In re Joseph Bruyette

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Justia Opinion Summary

The issue this motion presented for the Supreme Court's consideration was whether it should have adopted the “prison mailbox rule” and hold that a notice of appeal was deemed filed for purposes of Vermont Rule of Appellate Procedure 4 when an unrepresented incarcerated inmate delivered it to the prison authorities for forwarding to the court clerk. The Supreme Court previously dismissed petitioner’s appeal in this case on the ground that he did not timely file his notice of appeal, and petitioner filed a motion to reconsider. "As many courts across the country have held in applying the prison mailbox rule under their own procedural rules, 'it would be unfair to hold . . . defendant accountable for the vagaries . . . of the prison mail system.' The Court adopted the prison mailbox rule and vacated the prior dismissal.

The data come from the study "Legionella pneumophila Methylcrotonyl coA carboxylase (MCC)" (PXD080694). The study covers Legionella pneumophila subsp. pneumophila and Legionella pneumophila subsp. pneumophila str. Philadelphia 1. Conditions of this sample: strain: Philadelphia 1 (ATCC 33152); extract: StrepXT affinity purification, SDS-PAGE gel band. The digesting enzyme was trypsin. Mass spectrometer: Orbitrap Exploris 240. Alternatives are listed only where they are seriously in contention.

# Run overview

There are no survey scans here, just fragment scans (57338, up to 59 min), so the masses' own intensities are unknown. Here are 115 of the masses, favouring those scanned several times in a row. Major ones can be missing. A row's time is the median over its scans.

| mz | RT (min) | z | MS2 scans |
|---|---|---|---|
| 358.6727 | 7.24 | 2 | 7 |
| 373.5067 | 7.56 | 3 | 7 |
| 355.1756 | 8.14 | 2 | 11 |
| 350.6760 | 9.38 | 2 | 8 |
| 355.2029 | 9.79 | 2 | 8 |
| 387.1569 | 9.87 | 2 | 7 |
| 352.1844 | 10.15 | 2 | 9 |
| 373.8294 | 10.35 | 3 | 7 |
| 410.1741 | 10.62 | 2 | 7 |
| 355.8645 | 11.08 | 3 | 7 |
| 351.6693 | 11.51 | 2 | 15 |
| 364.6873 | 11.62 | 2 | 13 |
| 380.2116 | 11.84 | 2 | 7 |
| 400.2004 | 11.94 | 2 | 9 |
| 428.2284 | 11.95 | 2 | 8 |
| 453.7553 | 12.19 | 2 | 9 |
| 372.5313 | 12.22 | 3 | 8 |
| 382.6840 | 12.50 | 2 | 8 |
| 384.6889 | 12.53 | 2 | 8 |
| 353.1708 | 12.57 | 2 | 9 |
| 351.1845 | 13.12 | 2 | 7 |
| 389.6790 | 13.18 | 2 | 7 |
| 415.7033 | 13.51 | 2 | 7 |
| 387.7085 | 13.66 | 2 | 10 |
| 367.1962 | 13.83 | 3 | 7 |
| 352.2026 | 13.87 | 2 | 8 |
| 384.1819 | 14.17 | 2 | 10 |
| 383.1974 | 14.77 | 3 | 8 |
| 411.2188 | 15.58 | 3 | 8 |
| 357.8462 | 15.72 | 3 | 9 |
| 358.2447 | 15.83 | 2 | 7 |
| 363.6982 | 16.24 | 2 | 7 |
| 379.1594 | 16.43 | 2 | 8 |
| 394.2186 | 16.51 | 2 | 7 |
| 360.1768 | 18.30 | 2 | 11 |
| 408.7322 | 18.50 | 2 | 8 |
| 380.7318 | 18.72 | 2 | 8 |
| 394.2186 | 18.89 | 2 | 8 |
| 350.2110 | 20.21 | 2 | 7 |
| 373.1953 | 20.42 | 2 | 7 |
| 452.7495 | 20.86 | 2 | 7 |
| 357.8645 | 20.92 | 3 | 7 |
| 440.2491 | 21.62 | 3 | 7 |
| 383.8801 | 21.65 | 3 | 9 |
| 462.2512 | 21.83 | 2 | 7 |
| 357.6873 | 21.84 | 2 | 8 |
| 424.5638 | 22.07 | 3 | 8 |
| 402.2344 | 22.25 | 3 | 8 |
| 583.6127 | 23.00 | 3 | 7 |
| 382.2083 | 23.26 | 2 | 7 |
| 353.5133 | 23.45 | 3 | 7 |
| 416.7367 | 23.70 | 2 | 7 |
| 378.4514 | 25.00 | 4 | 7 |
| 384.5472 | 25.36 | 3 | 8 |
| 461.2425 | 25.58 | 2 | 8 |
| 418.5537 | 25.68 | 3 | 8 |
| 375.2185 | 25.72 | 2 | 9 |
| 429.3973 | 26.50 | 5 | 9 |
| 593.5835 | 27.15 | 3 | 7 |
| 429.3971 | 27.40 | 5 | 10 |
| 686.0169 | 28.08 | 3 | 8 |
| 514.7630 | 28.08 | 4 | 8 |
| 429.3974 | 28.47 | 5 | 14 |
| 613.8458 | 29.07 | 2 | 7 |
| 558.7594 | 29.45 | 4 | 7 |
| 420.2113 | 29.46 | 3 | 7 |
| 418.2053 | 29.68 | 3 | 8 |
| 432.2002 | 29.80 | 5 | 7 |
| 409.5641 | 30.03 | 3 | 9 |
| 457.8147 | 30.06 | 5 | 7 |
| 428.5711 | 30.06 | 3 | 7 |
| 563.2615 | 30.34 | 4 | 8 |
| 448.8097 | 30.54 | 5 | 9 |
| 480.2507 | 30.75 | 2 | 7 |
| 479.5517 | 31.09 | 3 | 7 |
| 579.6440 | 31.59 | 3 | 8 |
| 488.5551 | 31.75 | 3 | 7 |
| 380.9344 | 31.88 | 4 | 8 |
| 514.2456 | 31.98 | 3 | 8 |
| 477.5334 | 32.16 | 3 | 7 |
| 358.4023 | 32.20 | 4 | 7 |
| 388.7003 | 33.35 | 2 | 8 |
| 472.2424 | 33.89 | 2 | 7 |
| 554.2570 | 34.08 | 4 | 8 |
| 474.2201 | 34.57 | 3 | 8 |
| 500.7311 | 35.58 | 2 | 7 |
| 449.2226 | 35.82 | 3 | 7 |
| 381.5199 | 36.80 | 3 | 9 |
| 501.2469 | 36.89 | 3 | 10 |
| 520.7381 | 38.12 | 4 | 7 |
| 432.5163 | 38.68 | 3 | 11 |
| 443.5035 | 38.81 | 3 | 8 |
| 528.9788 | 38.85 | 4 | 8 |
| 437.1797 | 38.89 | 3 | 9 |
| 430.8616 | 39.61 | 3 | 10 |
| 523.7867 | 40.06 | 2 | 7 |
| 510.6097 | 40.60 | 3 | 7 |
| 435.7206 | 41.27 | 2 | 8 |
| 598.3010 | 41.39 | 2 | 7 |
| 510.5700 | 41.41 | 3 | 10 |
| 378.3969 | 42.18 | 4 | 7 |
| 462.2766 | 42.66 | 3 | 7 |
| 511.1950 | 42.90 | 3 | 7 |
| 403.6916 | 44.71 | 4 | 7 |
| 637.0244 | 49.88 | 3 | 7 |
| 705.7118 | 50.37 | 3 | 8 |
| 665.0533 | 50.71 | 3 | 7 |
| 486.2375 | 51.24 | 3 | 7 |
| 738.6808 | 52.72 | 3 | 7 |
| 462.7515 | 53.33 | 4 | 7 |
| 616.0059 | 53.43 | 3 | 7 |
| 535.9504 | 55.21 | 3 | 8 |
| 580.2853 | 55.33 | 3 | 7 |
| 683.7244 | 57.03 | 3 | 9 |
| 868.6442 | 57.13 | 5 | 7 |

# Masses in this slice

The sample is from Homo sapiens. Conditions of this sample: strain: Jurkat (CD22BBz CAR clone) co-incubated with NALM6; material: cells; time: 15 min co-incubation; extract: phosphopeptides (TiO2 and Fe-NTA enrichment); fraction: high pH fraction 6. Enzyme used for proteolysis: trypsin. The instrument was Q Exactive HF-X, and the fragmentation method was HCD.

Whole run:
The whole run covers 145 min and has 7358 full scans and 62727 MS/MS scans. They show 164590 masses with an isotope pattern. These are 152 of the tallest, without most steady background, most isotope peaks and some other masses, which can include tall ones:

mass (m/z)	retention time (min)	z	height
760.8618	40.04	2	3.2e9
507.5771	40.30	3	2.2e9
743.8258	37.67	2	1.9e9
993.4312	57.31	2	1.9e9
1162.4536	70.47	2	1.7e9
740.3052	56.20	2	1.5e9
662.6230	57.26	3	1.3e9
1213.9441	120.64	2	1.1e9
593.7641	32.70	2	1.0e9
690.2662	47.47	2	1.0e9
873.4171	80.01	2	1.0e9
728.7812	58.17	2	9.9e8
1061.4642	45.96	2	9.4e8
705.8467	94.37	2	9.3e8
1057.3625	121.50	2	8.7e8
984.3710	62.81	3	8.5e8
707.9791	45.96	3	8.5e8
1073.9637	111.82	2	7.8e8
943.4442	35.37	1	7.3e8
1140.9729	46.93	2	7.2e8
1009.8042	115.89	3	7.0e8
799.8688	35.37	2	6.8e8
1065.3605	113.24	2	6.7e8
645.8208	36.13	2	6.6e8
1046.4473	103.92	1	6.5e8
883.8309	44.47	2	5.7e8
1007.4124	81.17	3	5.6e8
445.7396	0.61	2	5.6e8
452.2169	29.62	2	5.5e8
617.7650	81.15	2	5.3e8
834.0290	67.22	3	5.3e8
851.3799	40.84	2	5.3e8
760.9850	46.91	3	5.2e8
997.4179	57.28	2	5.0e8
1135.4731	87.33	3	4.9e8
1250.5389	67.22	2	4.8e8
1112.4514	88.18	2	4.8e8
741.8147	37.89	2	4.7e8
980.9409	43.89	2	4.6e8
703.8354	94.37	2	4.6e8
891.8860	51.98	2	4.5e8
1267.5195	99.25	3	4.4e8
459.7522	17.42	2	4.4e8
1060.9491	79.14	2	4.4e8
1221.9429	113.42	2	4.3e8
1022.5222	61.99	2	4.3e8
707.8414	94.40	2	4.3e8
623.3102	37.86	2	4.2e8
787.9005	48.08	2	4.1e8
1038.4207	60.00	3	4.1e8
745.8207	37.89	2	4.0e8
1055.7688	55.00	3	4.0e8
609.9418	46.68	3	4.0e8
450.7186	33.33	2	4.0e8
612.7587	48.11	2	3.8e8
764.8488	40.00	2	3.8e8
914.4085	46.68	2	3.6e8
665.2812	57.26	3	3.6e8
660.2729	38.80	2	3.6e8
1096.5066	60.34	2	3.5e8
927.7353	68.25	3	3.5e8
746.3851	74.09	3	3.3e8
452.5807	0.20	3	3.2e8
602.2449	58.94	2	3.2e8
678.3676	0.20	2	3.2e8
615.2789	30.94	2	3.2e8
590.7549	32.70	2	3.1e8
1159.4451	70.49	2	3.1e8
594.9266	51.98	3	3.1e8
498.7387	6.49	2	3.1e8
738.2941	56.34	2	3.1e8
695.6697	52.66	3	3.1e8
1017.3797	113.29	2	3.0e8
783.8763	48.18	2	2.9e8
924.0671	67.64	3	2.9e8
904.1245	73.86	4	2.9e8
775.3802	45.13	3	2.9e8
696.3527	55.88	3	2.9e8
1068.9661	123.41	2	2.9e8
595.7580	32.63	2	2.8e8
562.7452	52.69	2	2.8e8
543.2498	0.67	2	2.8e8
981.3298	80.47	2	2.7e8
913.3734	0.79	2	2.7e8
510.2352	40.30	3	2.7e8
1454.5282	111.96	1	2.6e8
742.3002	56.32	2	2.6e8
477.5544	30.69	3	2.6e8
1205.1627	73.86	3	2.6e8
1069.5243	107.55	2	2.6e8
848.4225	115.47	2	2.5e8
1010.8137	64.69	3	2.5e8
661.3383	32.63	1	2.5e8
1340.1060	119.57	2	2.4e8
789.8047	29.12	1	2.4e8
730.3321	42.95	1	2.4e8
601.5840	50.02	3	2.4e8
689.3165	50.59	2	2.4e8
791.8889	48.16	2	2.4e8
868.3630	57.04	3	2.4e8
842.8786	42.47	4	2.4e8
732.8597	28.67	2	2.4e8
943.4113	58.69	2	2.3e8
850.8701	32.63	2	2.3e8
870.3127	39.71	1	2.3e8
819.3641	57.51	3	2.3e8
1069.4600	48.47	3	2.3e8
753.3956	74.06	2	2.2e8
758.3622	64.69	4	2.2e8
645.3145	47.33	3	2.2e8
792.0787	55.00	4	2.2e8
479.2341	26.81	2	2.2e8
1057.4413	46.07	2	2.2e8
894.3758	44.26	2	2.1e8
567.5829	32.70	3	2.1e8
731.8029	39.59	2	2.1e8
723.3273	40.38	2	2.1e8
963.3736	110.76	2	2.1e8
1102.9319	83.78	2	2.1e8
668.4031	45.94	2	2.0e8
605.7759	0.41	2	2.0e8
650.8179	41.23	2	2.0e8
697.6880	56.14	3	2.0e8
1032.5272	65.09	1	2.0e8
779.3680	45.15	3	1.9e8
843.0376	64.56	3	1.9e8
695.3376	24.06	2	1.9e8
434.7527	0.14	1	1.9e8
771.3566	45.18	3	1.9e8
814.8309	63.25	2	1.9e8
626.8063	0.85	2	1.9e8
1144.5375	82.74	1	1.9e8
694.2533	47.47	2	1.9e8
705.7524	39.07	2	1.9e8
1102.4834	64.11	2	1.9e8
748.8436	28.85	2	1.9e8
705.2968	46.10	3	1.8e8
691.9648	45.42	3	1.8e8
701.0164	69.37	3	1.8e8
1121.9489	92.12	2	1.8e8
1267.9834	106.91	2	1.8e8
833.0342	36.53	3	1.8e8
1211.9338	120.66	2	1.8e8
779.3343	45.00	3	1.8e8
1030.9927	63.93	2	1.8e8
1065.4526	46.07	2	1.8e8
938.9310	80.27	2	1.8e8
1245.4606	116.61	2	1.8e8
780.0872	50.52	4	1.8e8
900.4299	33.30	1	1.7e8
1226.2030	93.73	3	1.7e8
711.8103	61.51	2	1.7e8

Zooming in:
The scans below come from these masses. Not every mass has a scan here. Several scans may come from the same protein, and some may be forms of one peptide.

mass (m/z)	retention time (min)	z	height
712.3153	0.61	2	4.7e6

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NOTICE: This opinion is subject to motions for reargument under V.R.A.P. 40 as well as formal revision before publication in the Vermont Reports. Readers are requested to notify the Reporter of Decisions by email at: JUD.Reporter@vermont.gov or by mail at: Vermont Supreme Court, 109 State Street, Montpelier, Vermont 05609-0801, of any errors in order that corrections may be made before this opinion goes to press. 2016 VT 3 No. 2015-181 In re Joseph Bruyette Supreme Court On Appeal from Superior Court, Rutland Unit, Civil Division September Term, 2015 Cortland Corsones, J. Joseph Bruyette, Pro Se, Baldwin, Michigan, Petitioner-Appellant. William H. Sorrell, Attorney General, and John Treadwell, Assistant Attorney General, Montpelier, Respondent-Appellee. Matthew F. Valerio, Defender General, and Emily Tredeau, Prisoners’ Rights Office, Montpelier, for Amicus Curiae Defender General. PRESENT: Reiber, C.J., Dooley, Skoglund, Robinson and Eaton, JJ. ¶ 1. PER CURIAM. This motion calls upon us to consider whether we should adopt the “prison mailbox rule” and hold that a notice of appeal is deemed filed for purposes of Vermont Rule of Appellate Procedure 4 when an unrepresented incarcerated inmate delivers it to the prison authorities for forwarding to the court clerk. Houston v. Lack, 487 U.S. 266, 276 (1988). We previously dismissed petitioner’s appeal in this case on the ground that he did not timely file his notice of appeal, and petitioner filed a motion to reconsider. For the reasons stated below, we adopt the prison mailbox rule and vacate the dismissal. ¶ 2. At the time of the events leading to this appeal, petitioner was incarcerated in Beattyville, Kentucky, where he was serving a 23½-year sentence resulting from 1989 convictions for burglary and sexual assault.1 See State v. Bruyette, 158 Vt. 21, 604 A.2d 1270 (1992). On August 29, 2014, he filed a motion to vacate or correct his sentence with the Criminal Division of the Rutland Superior Court. Petitioner argued that when he was sentenced, the district court in Rutland lacked jurisdiction to sentence him because venue for his underlying trial had been transferred to Windham County. The Criminal Division of the Rutland Superior Court rejected this argument and dismissed petitioner’s motion on October 8, 2014, concluding that the Vermont District Court was a court of statewide jurisdiction.2 Even if the Rutland District Court’s earlier sentencing had violated the then-existing venue order, that would not have affected the general jurisdiction of the district court over the subject matter. The Criminal Division denied both of petitioner’s motions to reconsider, and petitioner did not appeal those decisions. ¶ 3. On August 26, 2014, around the same time that petitioner filed his motion in Rutland, he filed an identical motion to vacate or correct an illegal sentence in the Criminal Division of the Windham Superior Court. The Windham Criminal Division transferred the motion to the Rutland Superior Court for docketing. Apparently viewing the motion as a request for post-conviction relief, the Rutland Superior Court docketed the motion in the Civil Division. The Rutland Civil Division then dismissed the motion on March 4, 2015, concluding that the question raised by petitioner’s motion had been resolved by the Criminal Division’s October 8, 2014 Order. 1 Petitioner has since been transferred to a facility in Michigan. 2 On July 1, 2010, the district court as it formerly existed was redesignated as the criminal division of the superior court. Act No. 154 (2009, Adj. Sess) § 237(b)(3). 2 ¶ 4. Petitioner, who was unrepresented, filed an appeal of the March 4, 2015 dismissal directly with the Vermont Supreme Court. See V.R.A.P. 4(a)(5) (“If a notice of appeal is mistakenly filed in the Supreme Court, the Supreme Court clerk will indicate on the notice the date when it was received and forward it to the superior court clerk. The notice is considered filed in the superior court on the date so noted.”). Petitioner’s transmittal letter to the Court was dated March 27, 2015. But this Court did not receive the notice until April 6, 2015––one day past the filing deadline. V.R.A.P. 4(a)(1) (requiring notice of appeal to be filed “within 30 days after entry of the judgment or order appealed from”). ¶ 5. We dismissed the appeal as untimely. See In re Guardianship of L.B., 147 Vt. 82, 84, 510 A.2d 1319, 1321 (1986) (observing that timely filing of notice of appeal is a jurisdictional requirement). Petitioner sought reconsideration of our dismissal, asserting that he had provided the notice to prison officials for mailing on March 27, 2015, and that he had no control over the private prison’s mailing practices. He invoked the “mailbox rule.” Recognizing that this Court had not previously decided whether the “prison mailbox rule,” applicable with respect to the Federal Rule of Appellate Procedure 4, applies under Vermont Rule of Appellate Procedure 4, we directed the State to file a memorandum in response to petitioner’s motion to reconsider, and invited the Defender General to submit a friend-of-the-court brief. The Defender General argued that Vermont should adopt the rule, and the Attorney General indicated that the State of Vermont does not object to applying the rule, although the State argued that this appeal should be dismissed on other grounds. ¶ 6. Vermont Rule of Appellate Procedure 4(a)(1) requires that a notice of appeal “be filed with the superior court clerk within 30 days after entry of the judgment or order appealed from.” Applying the nearly identical federal rule, Federal Rule of Appellate Procedure 4(a)(1), 3 the United States Supreme Court concluded that a notice of appeal was deemed filed at the time an unrepresented inmate delivered it to prison authorities for forwarding to the court clerk. Houston, 487 U.S. at 276. The Court explained its reasoning: The situation of prisoners seeking to appeal without the aid of counsel is unique. Such prisoners cannot take the steps other litigants can take to monitor the processing of their notices of appeal and to ensure that the court clerk receives and stamps their notices of appeal before the 30-day deadline. Unlike other litigants, pro se prisoners cannot personally travel to the courthouse to see that the notice is stamped “filed” or to establish the date on which the court received the notice. Other litigants may choose to entrust their appeals to the vagaries of the mail and the clerk’s process for stamping incoming papers, but only the pro se prisoner is forced to do so . . . . And if other litigants do choose to use the mail, they can at least place the notice directly into the hands of the United States Postal Service (or a private express carrier); and they can follow its progress by calling the court to determine whether the notice has been received and stamped, knowing that if the mail goes awry they can personally deliver notice at the last moment or that their monitoring will provide them with evidence to demonstrate either excusable neglect or that the notice was not stamped on the date the court received it. Pro se prisoners cannot take any of these precautions; nor, by definition, do they have lawyers who can take these precautions for them. Id. at 270-71. ¶ 7. We find the reasoning in Houston persuasive. As many courts across the country have held in applying the prison mailbox rule under their own procedural rules, “it would be unfair to hold . . . defendant accountable for the vagaries . . . of the prison mail system.” Commonwealth v. Hartsgrove, 553 N.E.2d 1299, 1302 (Mass. 1990); see also Ex parte Williams, 651 So. 2d 569, 571 (Ala. 1992); Mayer v. State, 908 P.2d 56, 58 (Ariz. Ct. App. 1995); In re Jordan, 840 P.2d 983, 992 (Cal. 1992); Haag v. State, 591 So. 2d 614, 617 (Fla. 1992); Setala v. J.C. Penney Co., 40 P.3d 886, 889-91 (Haw. 2002); Munson v. State, 917 P.2d 796, 799-800 (Idaho 1996); Dowell v. State, 922 N.E.2d 605, 607 (Ind. 2010); Taylor v. McKune, 962 P.2d 4 566, 569-70 (Kan. Ct. App. 1998); State ex rel. Egana v. State, 771 So. 2d 638, 638 (La. 2000); Sykes v. State, 757 So. 2d 997, 1000-01 (Miss. 2000); Kellogg v. Journal Commc’ns, 835 P.2d 12, 13-14 (Nev. 1992) (per curiam); Woody v. State ex rel. Dep’t of Corrs., 833 P.2d 257, 259 (Okla. 1992); Hickey v. Oregon State Penitentiary, 874 P.2d 102, 104-05 (Or. Ct. App. 1994); Commonwealth v. Jones, 700 A.2d 423, 426 (Pa. 1997). ¶ 8. Based on the foregoing, we adopt the prison mailbox rule and hold that an unrepresented prisoner is deemed to have filed a notice of appeal at the time it is delivered, properly addressed, to the proper prison authorities to be forwarded to the clerk of the court. We defer to the Civil Rules Committee to propose appropriate amendments to the Vermont Rules of Appellate Procedure to facilitate application of the rule in the context of Vermont’s corrections system and practices, including the possible adoption of electronic filings by prisoners.3 ¶ 9. We need not remand this case for a factual determination by the trial court because the timeliness of petitioner’s submission of his notice of appeal to the appropriate prison officials is apparent and indisputable from the record. Judgment below was entered on March 4, 2015, so petitioner was required to file his notice of appeal by April 3, 2015, which was a Friday. The Vermont Supreme Court received the notice by regular mail on Monday, April 6. There is no way the notice could have been docketed in the Vermont Supreme Court by Monday, April 6 if it had not been mailed from Kentucky by Friday, April 3, at the very latest—meaning 3 After Houston, the Federal Rules of Appellate Procedure were amended to codify and define the parameters of the prison mailbox rule. See United States v. Craig, 368 F.3d 738, 740 (7th Cir. 2004). A new subsection was added that outlined the contours of the rule, and made explicit that the rule applied specifically to defendants presently incarcerated. See F.R.A.P. 4(c); see also Reporter’s Notes––1993 Amendment, F.R.A.P. 4(c). 5 petitioner necessarily provided the notice to prison officials on or before that date. Accordingly, the notice of appeal was timely filed.4 Petitioner’s motion to reconsider our dismissal of his appeal is granted, and his appeal is reinstated. The Court will issue a scheduling order under separate cover. BY THE COURT: _______________________________________ Paul L. Reiber, Chief Justice _______________________________________ John A. Dooley, Associate Justice _______________________________________ Marilyn S. Skoglund, Associate Justice _______________________________________ Beth Robinson, Associate Justice _______________________________________ Harold E. Eaton, Jr., Associate Justice 4 This decision deals only with petitioner’s motion to reconsider our dismissal of his appeal on the ground of untimeliness, so we have not addressed the alternate grounds for dismissal argued by the State. Any alternate arguments for dismissal may be raised by separate motion. 6